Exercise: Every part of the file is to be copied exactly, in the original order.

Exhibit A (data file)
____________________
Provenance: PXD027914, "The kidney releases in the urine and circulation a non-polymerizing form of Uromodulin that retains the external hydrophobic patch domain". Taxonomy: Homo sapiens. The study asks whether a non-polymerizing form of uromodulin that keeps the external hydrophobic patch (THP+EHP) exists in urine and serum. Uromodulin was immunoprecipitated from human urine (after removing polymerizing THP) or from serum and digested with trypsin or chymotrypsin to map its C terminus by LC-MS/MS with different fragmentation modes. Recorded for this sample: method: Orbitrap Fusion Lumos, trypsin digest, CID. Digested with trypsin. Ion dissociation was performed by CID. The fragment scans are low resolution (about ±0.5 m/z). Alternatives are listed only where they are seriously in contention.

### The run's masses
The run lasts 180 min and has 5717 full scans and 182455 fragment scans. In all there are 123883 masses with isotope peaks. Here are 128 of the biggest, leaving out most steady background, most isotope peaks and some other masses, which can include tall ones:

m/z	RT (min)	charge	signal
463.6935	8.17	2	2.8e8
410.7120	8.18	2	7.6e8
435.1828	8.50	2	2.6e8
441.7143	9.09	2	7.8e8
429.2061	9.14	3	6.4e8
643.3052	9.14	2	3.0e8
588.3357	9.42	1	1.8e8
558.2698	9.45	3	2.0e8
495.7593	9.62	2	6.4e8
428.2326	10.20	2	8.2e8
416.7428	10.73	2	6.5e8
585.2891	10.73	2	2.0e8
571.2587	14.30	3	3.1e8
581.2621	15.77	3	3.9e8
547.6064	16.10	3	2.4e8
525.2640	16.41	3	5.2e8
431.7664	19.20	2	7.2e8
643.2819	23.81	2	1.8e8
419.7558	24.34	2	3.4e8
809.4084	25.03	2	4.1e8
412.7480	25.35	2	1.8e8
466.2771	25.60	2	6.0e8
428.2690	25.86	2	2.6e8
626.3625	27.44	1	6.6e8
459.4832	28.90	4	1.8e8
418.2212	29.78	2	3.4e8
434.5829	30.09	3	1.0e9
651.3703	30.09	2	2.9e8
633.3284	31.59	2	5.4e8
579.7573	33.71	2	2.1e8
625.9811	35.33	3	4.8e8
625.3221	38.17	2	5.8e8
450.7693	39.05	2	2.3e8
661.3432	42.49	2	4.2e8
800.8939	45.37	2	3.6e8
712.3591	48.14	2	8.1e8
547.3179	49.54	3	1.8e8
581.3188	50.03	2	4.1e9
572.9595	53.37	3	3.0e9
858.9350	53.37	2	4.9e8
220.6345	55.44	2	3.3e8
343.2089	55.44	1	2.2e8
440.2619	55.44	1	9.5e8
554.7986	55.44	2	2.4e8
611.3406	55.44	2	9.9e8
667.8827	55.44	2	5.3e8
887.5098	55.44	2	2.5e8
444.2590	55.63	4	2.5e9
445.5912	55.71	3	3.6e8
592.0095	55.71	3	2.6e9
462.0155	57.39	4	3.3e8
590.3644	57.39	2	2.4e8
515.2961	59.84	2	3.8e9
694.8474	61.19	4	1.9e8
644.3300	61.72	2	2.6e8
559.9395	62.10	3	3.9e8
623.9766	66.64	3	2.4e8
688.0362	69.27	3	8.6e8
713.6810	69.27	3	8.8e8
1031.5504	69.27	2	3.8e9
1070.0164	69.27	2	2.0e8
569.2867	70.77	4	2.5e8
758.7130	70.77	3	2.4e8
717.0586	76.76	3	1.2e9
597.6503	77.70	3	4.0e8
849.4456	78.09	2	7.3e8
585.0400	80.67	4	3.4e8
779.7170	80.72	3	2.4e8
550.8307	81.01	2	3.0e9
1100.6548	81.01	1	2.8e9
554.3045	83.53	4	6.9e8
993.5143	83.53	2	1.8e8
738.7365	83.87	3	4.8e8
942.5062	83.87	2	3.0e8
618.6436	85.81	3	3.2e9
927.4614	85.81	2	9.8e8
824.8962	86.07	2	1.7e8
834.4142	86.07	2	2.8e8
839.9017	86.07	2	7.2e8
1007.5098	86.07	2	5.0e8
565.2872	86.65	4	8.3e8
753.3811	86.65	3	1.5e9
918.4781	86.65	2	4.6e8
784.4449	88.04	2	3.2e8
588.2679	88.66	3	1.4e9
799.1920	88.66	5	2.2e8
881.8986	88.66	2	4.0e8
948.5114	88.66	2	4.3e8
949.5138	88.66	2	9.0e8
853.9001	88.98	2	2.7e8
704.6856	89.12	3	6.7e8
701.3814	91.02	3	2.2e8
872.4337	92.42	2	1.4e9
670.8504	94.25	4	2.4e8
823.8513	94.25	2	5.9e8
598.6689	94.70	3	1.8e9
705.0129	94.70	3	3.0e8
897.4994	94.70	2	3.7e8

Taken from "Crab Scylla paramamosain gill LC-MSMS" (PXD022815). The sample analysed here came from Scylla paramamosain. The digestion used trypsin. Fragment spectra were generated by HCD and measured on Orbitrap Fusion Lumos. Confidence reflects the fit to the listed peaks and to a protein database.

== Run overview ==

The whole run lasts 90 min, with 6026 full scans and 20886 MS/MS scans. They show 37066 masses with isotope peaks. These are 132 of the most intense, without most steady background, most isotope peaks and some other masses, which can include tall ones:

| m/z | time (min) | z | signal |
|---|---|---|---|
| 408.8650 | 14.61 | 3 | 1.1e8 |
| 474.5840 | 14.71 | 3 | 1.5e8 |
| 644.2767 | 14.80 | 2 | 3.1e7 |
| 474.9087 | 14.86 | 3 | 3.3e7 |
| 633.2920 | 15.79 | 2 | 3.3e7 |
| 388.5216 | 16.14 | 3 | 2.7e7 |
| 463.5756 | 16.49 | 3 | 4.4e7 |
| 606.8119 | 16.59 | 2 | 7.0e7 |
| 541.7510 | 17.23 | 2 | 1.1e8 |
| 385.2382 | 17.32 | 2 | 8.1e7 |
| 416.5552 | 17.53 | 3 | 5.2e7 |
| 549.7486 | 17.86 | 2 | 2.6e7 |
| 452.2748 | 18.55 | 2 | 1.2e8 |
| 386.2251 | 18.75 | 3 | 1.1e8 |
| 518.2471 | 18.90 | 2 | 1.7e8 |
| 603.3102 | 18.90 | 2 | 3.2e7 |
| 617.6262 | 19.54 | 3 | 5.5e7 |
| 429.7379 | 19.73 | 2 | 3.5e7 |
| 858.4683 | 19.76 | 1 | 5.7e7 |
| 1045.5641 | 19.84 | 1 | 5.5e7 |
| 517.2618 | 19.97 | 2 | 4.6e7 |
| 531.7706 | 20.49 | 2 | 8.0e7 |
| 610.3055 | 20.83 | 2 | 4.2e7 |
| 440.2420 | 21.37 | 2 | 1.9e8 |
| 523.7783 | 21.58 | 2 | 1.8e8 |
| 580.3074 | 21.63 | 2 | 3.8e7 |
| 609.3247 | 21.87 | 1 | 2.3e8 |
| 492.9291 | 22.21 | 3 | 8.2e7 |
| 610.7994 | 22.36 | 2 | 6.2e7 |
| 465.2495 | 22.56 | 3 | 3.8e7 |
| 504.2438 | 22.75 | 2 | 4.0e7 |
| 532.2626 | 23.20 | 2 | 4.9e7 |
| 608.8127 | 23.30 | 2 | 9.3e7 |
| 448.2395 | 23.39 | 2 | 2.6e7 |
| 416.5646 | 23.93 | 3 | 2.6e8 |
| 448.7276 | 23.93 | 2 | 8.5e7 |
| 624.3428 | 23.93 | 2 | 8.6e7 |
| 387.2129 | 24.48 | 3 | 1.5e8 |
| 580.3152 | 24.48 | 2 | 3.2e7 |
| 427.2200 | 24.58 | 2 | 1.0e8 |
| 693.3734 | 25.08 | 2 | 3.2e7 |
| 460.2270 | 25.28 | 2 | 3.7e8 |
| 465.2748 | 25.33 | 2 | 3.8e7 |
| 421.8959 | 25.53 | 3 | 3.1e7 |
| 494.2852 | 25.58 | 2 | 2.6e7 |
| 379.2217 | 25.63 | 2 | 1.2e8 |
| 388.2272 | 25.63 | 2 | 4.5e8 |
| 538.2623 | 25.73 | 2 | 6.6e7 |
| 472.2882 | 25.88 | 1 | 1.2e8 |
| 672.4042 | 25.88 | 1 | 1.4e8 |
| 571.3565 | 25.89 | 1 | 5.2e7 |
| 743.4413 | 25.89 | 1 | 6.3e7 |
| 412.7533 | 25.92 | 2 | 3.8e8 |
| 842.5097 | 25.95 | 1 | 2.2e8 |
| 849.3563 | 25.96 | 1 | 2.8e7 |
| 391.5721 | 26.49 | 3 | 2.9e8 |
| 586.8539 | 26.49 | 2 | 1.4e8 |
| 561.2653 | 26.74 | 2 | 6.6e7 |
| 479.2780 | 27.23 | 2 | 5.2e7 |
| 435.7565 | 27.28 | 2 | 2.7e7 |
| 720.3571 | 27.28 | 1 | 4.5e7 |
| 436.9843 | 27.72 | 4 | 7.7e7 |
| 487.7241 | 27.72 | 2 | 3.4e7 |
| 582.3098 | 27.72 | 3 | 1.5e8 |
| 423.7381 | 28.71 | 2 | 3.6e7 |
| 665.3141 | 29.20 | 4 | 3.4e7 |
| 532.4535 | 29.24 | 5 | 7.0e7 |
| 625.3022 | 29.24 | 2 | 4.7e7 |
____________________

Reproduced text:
Provenance: PXD027914, "The kidney releases in the urine and circulation a non-polymerizing form of Uromodulin that retains the external hydrophobic patch domain". Taxonomy: Homo sapiens. The study asks whether a non-polymerizing form of uromodulin that keeps the external hydrophobic patch (THP+EHP) exists in urine and serum. Uromodulin was immunoprecipitated from human urine (after removing polymerizing THP) or from serum and digested with trypsin or chymotrypsin to map its C terminus by LC-MS/MS with different fragmentation modes. Recorded for this sample: method: Orbitrap Fusion Lumos, trypsin digest, CID. Digested with trypsin. Ion dissociation was performed by CID. The fragment scans are low resolution (about ±0.5 m/z). Alternatives are listed only where they are seriously in contention.

### The run's masses
The run lasts 180 min and has 5717 full scans and 182455 fragment scans. In all there are 123883 masses with isotope peaks. Here are 128 of the biggest, leaving out most steady background, most isotope peaks and some other masses, which can include tall ones:

m/z	RT (min)	charge	signal
463.6935	8.17	2	2.8e8
410.7120	8.18	2	7.6e8
435.1828	8.50	2	2.6e8
441.7143	9.09	2	7.8e8
429.2061	9.14	3	6.4e8
643.3052	9.14	2	3.0e8
588.3357	9.42	1	1.8e8
558.2698	9.45	3	2.0e8
495.7593	9.62	2	6.4e8
428.2326	10.20	2	8.2e8
416.7428	10.73	2	6.5e8
585.2891	10.73	2	2.0e8
571.2587	14.30	3	3.1e8
581.2621	15.77	3	3.9e8
547.6064	16.10	3	2.4e8
525.2640	16.41	3	5.2e8
431.7664	19.20	2	7.2e8
643.2819	23.81	2	1.8e8
419.7558	24.34	2	3.4e8
809.4084	25.03	2	4.1e8
412.7480	25.35	2	1.8e8
466.2771	25.60	2	6.0e8
428.2690	25.86	2	2.6e8
626.3625	27.44	1	6.6e8
459.4832	28.90	4	1.8e8
418.2212	29.78	2	3.4e8
434.5829	30.09	3	1.0e9
651.3703	30.09	2	2.9e8
633.3284	31.59	2	5.4e8
579.7573	33.71	2	2.1e8
625.9811	35.33	3	4.8e8
625.3221	38.17	2	5.8e8
450.7693	39.05	2	2.3e8
661.3432	42.49	2	4.2e8
800.8939	45.37	2	3.6e8
712.3591	48.14	2	8.1e8
547.3179	49.54	3	1.8e8
581.3188	50.03	2	4.1e9
572.9595	53.37	3	3.0e9
858.9350	53.37	2	4.9e8
220.6345	55.44	2	3.3e8
343.2089	55.44	1	2.2e8
440.2619	55.44	1	9.5e8
554.7986	55.44	2	2.4e8
611.3406	55.44	2	9.9e8
667.8827	55.44	2	5.3e8
887.5098	55.44	2	2.5e8
444.2590	55.63	4	2.5e9
445.5912	55.71	3	3.6e8
592.0095	55.71	3	2.6e9
462.0155	57.39	4	3.3e8
590.3644	57.39	2	2.4e8
515.2961	59.84	2	3.8e9
694.8474	61.19	4	1.9e8
644.3300	61.72	2	2.6e8
559.9395	62.10	3	3.9e8
623.9766	66.64	3	2.4e8
688.0362	69.27	3	8.6e8
713.6810	69.27	3	8.8e8
1031.5504	69.27	2	3.8e9
1070.0164	69.27	2	2.0e8
569.2867	70.77	4	2.5e8
758.7130	70.77	3	2.4e8
717.0586	76.76	3	1.2e9
597.6503	77.70	3	4.0e8
849.4456	78.09	2	7.3e8
585.0400	80.67	4	3.4e8
779.7170	80.72	3	2.4e8
550.8307	81.01	2	3.0e9
1100.6548	81.01	1	2.8e9
554.3045	83.53	4	6.9e8
993.5143	83.53	2	1.8e8
738.7365	83.87	3	4.8e8
942.5062	83.87	2	3.0e8
618.6436	85.81	3	3.2e9
927.4614	85.81	2	9.8e8
824.8962	86.07	2	1.7e8
834.4142	86.07	2	2.8e8
839.9017	86.07	2	7.2e8
1007.5098	86.07	2	5.0e8
565.2872	86.65	4	8.3e8
753.3811	86.65	3	1.5e9
918.4781	86.65	2	4.6e8
784.4449	88.04	2	3.2e8
588.2679	88.66	3	1.4e9
799.1920	88.66	5	2.2e8
881.8986	88.66	2	4.0e8
948.5114	88.66	2	4.3e8
949.5138	88.66	2	9.0e8
853.9001	88.98	2	2.7e8
704.6856	89.12	3	6.7e8
701.3814	91.02	3	2.2e8
872.4337	92.42	2	1.4e9
670.8504	94.25	4	2.4e8
823.8513	94.25	2	5.9e8
598.6689	94.70	3	1.8e9
705.0129	94.70	3	3.0e8
897.4994	94.70	2	3.7e8

Taken from "Crab Scylla paramamosain gill LC-MSMS" (PXD022815). The sample analysed here came from Scylla paramamosain. The digestion used trypsin. Fragment spectra were generated by HCD and measured on Orbitrap Fusion Lumos. Confidence reflects the fit to the listed peaks and to a protein database.

== Run overview ==

The whole run lasts 90 min, with 6026 full scans and 20886 MS/MS scans. They show 37066 masses with isotope peaks. These are 132 of the most intense, without most steady background, most isotope peaks and some other masses, which can include tall ones:

| m/z | time (min) | z | signal |
|---|---|---|---|
| 408.8650 | 14.61 | 3 | 1.1e8 |
| 474.5840 | 14.71 | 3 | 1.5e8 |
| 644.2767 | 14.80 | 2 | 3.1e7 |
| 474.9087 | 14.86 | 3 | 3.3e7 |
| 633.2920 | 15.79 | 2 | 3.3e7 |
| 388.5216 | 16.14 | 3 | 2.7e7 |
| 463.5756 | 16.49 | 3 | 4.4e7 |
| 606.8119 | 16.59 | 2 | 7.0e7 |
| 541.7510 | 17.23 | 2 | 1.1e8 |
| 385.2382 | 17.32 | 2 | 8.1e7 |
| 416.5552 | 17.53 | 3 | 5.2e7 |
| 549.7486 | 17.86 | 2 | 2.6e7 |
| 452.2748 | 18.55 | 2 | 1.2e8 |
| 386.2251 | 18.75 | 3 | 1.1e8 |
| 518.2471 | 18.90 | 2 | 1.7e8 |
| 603.3102 | 18.90 | 2 | 3.2e7 |
| 617.6262 | 19.54 | 3 | 5.5e7 |
| 429.7379 | 19.73 | 2 | 3.5e7 |
| 858.4683 | 19.76 | 1 | 5.7e7 |
| 1045.5641 | 19.84 | 1 | 5.5e7 |
| 517.2618 | 19.97 | 2 | 4.6e7 |
| 531.7706 | 20.49 | 2 | 8.0e7 |
| 610.3055 | 20.83 | 2 | 4.2e7 |
| 440.2420 | 21.37 | 2 | 1.9e8 |
| 523.7783 | 21.58 | 2 | 1.8e8 |
| 580.3074 | 21.63 | 2 | 3.8e7 |
| 609.3247 | 21.87 | 1 | 2.3e8 |
| 492.9291 | 22.21 | 3 | 8.2e7 |
| 610.7994 | 22.36 | 2 | 6.2e7 |
| 465.2495 | 22.56 | 3 | 3.8e7 |
| 504.2438 | 22.75 | 2 | 4.0e7 |
| 532.2626 | 23.20 | 2 | 4.9e7 |
| 608.8127 | 23.30 | 2 | 9.3e7 |
| 448.2395 | 23.39 | 2 | 2.6e7 |
| 416.5646 | 23.93 | 3 | 2.6e8 |
| 448.7276 | 23.93 | 2 | 8.5e7 |
| 624.3428 | 23.93 | 2 | 8.6e7 |
| 387.2129 | 24.48 | 3 | 1.5e8 |
| 580.3152 | 24.48 | 2 | 3.2e7 |
| 427.2200 | 24.58 | 2 | 1.0e8 |
| 693.3734 | 25.08 | 2 | 3.2e7 |
| 460.2270 | 25.28 | 2 | 3.7e8 |
| 465.2748 | 25.33 | 2 | 3.8e7 |
| 421.8959 | 25.53 | 3 | 3.1e7 |
| 494.2852 | 25.58 | 2 | 2.6e7 |
| 379.2217 | 25.63 | 2 | 1.2e8 |
| 388.2272 | 25.63 | 2 | 4.5e8 |
| 538.2623 | 25.73 | 2 | 6.6e7 |
| 472.2882 | 25.88 | 1 | 1.2e8 |
| 672.4042 | 25.88 | 1 | 1.4e8 |
| 571.3565 | 25.89 | 1 | 5.2e7 |
| 743.4413 | 25.89 | 1 | 6.3e7 |
| 412.7533 | 25.92 | 2 | 3.8e8 |
| 842.5097 | 25.95 | 1 | 2.2e8 |
| 849.3563 | 25.96 | 1 | 2.8e7 |
| 391.5721 | 26.49 | 3 | 2.9e8 |
| 586.8539 | 26.49 | 2 | 1.4e8 |
| 561.2653 | 26.74 | 2 | 6.6e7 |
| 479.2780 | 27.23 | 2 | 5.2e7 |
| 435.7565 | 27.28 | 2 | 2.7e7 |
| 720.3571 | 27.28 | 1 | 4.5e7 |
| 436.9843 | 27.72 | 4 | 7.7e7 |
| 487.7241 | 27.72 | 2 | 3.4e7 |
| 582.3098 | 27.72 | 3 | 1.5e8 |
| 423.7381 | 28.71 | 2 | 3.6e7 |
| 665.3141 | 29.20 | 4 | 3.4e7 |
| 532.4535 | 29.24 | 5 | 7.0e7 |
| 625.3022 | 29.24 | 2 | 4.7e7 |